NI bank branch closures 'showed little customer concern'
Northern Ireland's banks have shown "relatively little concern" for their customers when closing branches, a committee of MPs has concluded.
The NI Affairs Committee has been examining the local banking system.
The committee said that despite greater transparency from the banks, it was still not possibly to identify exactly how much new money they are lending.
The British Bankers Association (BBA) said banks in Northern Ireland "want to be transparent".
It said it would soon give a breakdown of lending by postcode area.
The committee has recommended that either the banks or the Treasury introduce a standard definition of new lending.
Northern Ireland's main banks have closed more than 20% of their branches in the last few years in a response to changing consumer behaviour and to cut costs.
The committee concluded: "We regret that Northern Ireland's banks have shown such little thought towards its customers by seeking to either concentrate its branches in the major centres of population, or to close branches in favour of online banking."
The committee also raised a concern that the banks' response to the financial crisis meant their business lending polices had now become too conservative.
"From the reckless high-risk attitude of many banks pre-financial crisis, the pendulum appears to have swung too far back in the opposite direction," it said.
It concludes that while recent statistics show an increase in business lending, many companies have been "dissuaded" from pursuing opportunities that need bank finance.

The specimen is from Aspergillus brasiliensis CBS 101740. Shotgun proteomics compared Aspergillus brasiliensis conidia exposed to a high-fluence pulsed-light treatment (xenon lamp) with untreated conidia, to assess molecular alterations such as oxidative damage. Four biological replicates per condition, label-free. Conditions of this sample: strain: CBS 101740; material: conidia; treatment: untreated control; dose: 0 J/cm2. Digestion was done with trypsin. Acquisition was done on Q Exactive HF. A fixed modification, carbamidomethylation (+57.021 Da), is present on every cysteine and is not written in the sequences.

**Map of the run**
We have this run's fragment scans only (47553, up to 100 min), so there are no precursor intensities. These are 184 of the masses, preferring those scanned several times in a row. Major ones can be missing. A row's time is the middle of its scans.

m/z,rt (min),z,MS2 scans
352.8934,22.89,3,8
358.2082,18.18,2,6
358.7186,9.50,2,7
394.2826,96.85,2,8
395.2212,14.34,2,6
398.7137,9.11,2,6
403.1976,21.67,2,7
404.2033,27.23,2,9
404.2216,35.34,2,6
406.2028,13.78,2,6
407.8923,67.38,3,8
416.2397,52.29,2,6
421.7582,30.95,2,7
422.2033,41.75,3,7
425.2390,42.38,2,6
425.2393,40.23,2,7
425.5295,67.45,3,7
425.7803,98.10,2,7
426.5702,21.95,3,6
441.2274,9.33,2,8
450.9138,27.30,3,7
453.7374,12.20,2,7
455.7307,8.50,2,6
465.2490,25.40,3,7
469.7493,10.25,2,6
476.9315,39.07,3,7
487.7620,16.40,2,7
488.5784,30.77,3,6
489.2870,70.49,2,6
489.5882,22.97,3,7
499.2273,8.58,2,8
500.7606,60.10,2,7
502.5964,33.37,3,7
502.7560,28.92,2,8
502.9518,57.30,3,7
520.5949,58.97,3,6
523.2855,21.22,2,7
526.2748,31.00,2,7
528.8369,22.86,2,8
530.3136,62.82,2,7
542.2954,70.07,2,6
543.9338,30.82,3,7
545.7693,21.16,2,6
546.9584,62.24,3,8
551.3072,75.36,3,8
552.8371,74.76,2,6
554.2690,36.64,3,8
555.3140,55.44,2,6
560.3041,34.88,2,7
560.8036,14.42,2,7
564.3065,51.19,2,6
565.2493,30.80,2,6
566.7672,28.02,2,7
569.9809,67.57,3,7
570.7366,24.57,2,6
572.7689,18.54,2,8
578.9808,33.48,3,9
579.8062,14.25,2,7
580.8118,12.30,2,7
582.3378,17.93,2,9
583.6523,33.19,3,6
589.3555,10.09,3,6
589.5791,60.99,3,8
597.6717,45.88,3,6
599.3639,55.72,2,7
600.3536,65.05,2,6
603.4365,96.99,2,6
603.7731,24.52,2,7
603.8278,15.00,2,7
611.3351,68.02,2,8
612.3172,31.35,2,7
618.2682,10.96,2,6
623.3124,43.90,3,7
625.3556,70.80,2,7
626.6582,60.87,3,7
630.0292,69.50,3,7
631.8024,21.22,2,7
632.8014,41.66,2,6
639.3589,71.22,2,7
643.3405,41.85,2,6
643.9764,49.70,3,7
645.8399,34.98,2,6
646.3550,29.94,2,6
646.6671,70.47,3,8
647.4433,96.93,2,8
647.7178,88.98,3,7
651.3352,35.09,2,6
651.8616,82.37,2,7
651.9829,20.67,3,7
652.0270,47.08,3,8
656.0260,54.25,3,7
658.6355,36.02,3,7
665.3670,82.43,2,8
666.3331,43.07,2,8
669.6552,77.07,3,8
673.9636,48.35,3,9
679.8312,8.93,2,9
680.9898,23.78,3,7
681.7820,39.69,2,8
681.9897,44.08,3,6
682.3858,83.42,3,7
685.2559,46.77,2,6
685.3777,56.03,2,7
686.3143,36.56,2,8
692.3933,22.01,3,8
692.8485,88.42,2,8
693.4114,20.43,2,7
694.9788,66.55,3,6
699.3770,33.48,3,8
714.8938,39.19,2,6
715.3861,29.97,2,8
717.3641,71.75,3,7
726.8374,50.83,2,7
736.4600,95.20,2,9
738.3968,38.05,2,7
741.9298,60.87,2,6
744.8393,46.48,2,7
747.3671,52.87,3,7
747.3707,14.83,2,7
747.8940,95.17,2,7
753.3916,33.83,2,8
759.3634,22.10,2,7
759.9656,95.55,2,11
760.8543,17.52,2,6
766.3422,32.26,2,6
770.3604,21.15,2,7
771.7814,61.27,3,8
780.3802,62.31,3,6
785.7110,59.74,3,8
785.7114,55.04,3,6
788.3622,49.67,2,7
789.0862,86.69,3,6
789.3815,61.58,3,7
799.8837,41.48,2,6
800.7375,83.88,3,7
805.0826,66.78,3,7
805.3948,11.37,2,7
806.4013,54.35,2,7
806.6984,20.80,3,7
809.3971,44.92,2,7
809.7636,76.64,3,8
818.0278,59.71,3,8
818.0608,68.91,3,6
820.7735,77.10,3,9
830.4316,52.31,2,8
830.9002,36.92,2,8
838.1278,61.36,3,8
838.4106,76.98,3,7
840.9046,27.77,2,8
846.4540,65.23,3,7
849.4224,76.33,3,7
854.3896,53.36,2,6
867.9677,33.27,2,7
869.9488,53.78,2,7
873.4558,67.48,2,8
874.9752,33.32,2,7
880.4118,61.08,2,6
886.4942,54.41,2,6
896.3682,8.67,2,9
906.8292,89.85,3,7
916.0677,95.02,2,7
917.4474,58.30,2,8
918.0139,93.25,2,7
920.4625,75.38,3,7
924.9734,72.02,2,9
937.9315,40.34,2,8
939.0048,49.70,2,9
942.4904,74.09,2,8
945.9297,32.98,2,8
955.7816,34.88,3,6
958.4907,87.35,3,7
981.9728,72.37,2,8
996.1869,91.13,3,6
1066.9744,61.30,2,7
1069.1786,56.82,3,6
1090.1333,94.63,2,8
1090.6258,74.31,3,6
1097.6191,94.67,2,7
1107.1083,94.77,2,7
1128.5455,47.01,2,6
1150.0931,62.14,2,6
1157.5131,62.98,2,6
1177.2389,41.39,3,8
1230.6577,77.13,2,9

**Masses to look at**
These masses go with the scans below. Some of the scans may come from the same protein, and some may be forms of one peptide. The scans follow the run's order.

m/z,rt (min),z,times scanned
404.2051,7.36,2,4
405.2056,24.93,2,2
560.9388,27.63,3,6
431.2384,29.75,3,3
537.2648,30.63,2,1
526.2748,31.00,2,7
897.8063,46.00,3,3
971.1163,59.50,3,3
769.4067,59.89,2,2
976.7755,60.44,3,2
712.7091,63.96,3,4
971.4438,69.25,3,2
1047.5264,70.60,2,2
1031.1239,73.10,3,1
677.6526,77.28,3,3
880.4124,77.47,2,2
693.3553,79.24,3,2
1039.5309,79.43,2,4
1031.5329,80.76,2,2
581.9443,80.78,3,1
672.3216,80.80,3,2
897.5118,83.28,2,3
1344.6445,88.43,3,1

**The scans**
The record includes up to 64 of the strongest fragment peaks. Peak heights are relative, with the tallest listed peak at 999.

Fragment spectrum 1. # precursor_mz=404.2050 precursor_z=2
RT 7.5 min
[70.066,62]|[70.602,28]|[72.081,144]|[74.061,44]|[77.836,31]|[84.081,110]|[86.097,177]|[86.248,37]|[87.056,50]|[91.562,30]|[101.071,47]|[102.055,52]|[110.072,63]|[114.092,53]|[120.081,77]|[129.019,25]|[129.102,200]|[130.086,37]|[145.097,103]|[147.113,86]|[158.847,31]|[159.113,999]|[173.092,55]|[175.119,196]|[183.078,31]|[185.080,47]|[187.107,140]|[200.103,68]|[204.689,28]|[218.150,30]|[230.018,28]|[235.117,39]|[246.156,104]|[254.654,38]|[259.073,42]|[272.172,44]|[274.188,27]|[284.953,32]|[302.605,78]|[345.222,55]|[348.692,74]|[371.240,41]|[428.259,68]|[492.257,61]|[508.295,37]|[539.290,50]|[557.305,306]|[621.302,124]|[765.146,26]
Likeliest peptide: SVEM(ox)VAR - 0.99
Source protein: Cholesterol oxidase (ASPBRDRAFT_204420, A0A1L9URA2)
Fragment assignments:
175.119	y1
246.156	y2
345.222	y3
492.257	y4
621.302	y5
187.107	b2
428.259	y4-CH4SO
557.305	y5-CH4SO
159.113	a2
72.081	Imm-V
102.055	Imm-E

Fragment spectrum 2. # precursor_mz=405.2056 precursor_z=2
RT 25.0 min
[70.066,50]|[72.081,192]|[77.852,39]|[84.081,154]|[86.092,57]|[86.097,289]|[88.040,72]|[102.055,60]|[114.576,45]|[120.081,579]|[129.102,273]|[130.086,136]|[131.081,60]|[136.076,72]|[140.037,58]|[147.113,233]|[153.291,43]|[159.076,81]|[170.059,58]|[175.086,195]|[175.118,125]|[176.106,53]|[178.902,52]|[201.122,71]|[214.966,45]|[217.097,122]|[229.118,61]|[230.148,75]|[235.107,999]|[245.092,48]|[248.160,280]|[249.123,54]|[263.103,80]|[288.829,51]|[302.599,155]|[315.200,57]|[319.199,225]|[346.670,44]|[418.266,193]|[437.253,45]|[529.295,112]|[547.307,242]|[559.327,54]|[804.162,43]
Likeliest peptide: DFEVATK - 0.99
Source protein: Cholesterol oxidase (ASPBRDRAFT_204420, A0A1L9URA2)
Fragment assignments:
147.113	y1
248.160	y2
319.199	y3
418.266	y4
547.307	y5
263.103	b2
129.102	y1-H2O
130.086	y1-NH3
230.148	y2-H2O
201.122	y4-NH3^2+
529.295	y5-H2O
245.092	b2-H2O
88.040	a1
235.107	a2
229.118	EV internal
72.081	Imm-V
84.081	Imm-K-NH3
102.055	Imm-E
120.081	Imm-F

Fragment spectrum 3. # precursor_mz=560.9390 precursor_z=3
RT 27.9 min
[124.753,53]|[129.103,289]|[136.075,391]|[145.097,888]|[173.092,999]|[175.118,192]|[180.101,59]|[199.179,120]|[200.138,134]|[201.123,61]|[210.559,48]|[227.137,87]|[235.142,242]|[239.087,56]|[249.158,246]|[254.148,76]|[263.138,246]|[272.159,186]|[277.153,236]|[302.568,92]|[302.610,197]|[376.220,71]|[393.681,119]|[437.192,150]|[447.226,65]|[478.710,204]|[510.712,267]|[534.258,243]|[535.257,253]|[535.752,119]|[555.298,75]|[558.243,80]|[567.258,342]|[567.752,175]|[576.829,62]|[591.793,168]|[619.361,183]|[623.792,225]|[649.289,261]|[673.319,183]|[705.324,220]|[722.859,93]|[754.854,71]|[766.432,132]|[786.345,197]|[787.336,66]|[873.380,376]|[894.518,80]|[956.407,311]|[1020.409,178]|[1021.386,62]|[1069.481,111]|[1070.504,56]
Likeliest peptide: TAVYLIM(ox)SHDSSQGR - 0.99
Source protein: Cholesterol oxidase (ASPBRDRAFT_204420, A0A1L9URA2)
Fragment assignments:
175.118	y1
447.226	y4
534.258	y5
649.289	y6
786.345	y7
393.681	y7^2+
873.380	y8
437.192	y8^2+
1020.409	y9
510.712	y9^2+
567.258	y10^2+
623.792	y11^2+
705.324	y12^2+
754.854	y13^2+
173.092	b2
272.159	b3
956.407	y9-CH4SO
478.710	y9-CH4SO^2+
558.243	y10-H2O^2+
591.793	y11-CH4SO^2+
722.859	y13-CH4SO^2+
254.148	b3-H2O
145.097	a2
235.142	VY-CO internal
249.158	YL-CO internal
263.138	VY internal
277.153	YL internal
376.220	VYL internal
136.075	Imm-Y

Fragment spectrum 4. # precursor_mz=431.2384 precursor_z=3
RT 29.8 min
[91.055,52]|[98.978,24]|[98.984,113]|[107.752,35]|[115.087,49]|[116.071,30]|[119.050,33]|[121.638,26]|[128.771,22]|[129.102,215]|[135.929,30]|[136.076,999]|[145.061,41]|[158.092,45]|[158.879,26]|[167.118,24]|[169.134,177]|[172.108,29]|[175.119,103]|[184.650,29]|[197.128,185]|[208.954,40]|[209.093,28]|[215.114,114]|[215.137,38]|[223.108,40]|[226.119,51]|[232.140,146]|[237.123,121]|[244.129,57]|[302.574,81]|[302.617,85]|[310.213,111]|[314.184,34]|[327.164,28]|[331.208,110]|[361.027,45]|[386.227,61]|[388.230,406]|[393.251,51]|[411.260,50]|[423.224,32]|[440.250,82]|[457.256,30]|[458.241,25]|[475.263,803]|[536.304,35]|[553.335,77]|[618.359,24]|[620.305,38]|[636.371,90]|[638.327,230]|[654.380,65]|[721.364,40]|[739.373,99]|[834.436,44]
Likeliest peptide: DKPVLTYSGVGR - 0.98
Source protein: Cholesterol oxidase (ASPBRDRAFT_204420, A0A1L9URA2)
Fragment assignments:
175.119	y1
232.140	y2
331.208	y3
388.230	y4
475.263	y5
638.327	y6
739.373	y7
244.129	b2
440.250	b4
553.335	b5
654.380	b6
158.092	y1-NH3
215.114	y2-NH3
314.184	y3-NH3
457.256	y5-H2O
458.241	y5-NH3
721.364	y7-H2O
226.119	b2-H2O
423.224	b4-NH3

The report makes specific criticism of Danske Bank and First Trust for not participating in the government's Funding for Lending Scheme (FLS).
The scheme allows banks to borrow cheaply from the Bank of England in order for them to pass this on in the form of cheap loans to firms.
The committee said it was "regrettable" that the two banks had decided not to use the scheme.
Danske Bank told the BBC that it did not need to use FLS as it had sufficient capital available for lending.
A spokesperson for First Trust Bank said: "First Trust Bank has just received the Northern Ireland Affairs Committee report and will now take time to consider the details of the report and the implications of the clear market developments that have taken place since the inquiry began in July 2013."
There is also specific criticism of Ulster Bank for its response to a BBC Spotlight programme that examined allegations that it forced viable businesses into insolvency.
The committee said Ulster Bank's "refusal to take part in the programme... could not fail to give the impression that the bank may have had something to hide".
The report also touches on the sale of Nama's Northern Ireland property loan portfolio to Cerberus, a US investment fund.
That £1.3bn deal was described by First Minister Peter Robinson as "excellent news for the Northern Ireland economy".
However, the committee said it was "still to early" to say whether it "was indeed excellent news," adding that it had heard "disquieting stories" from some businesses.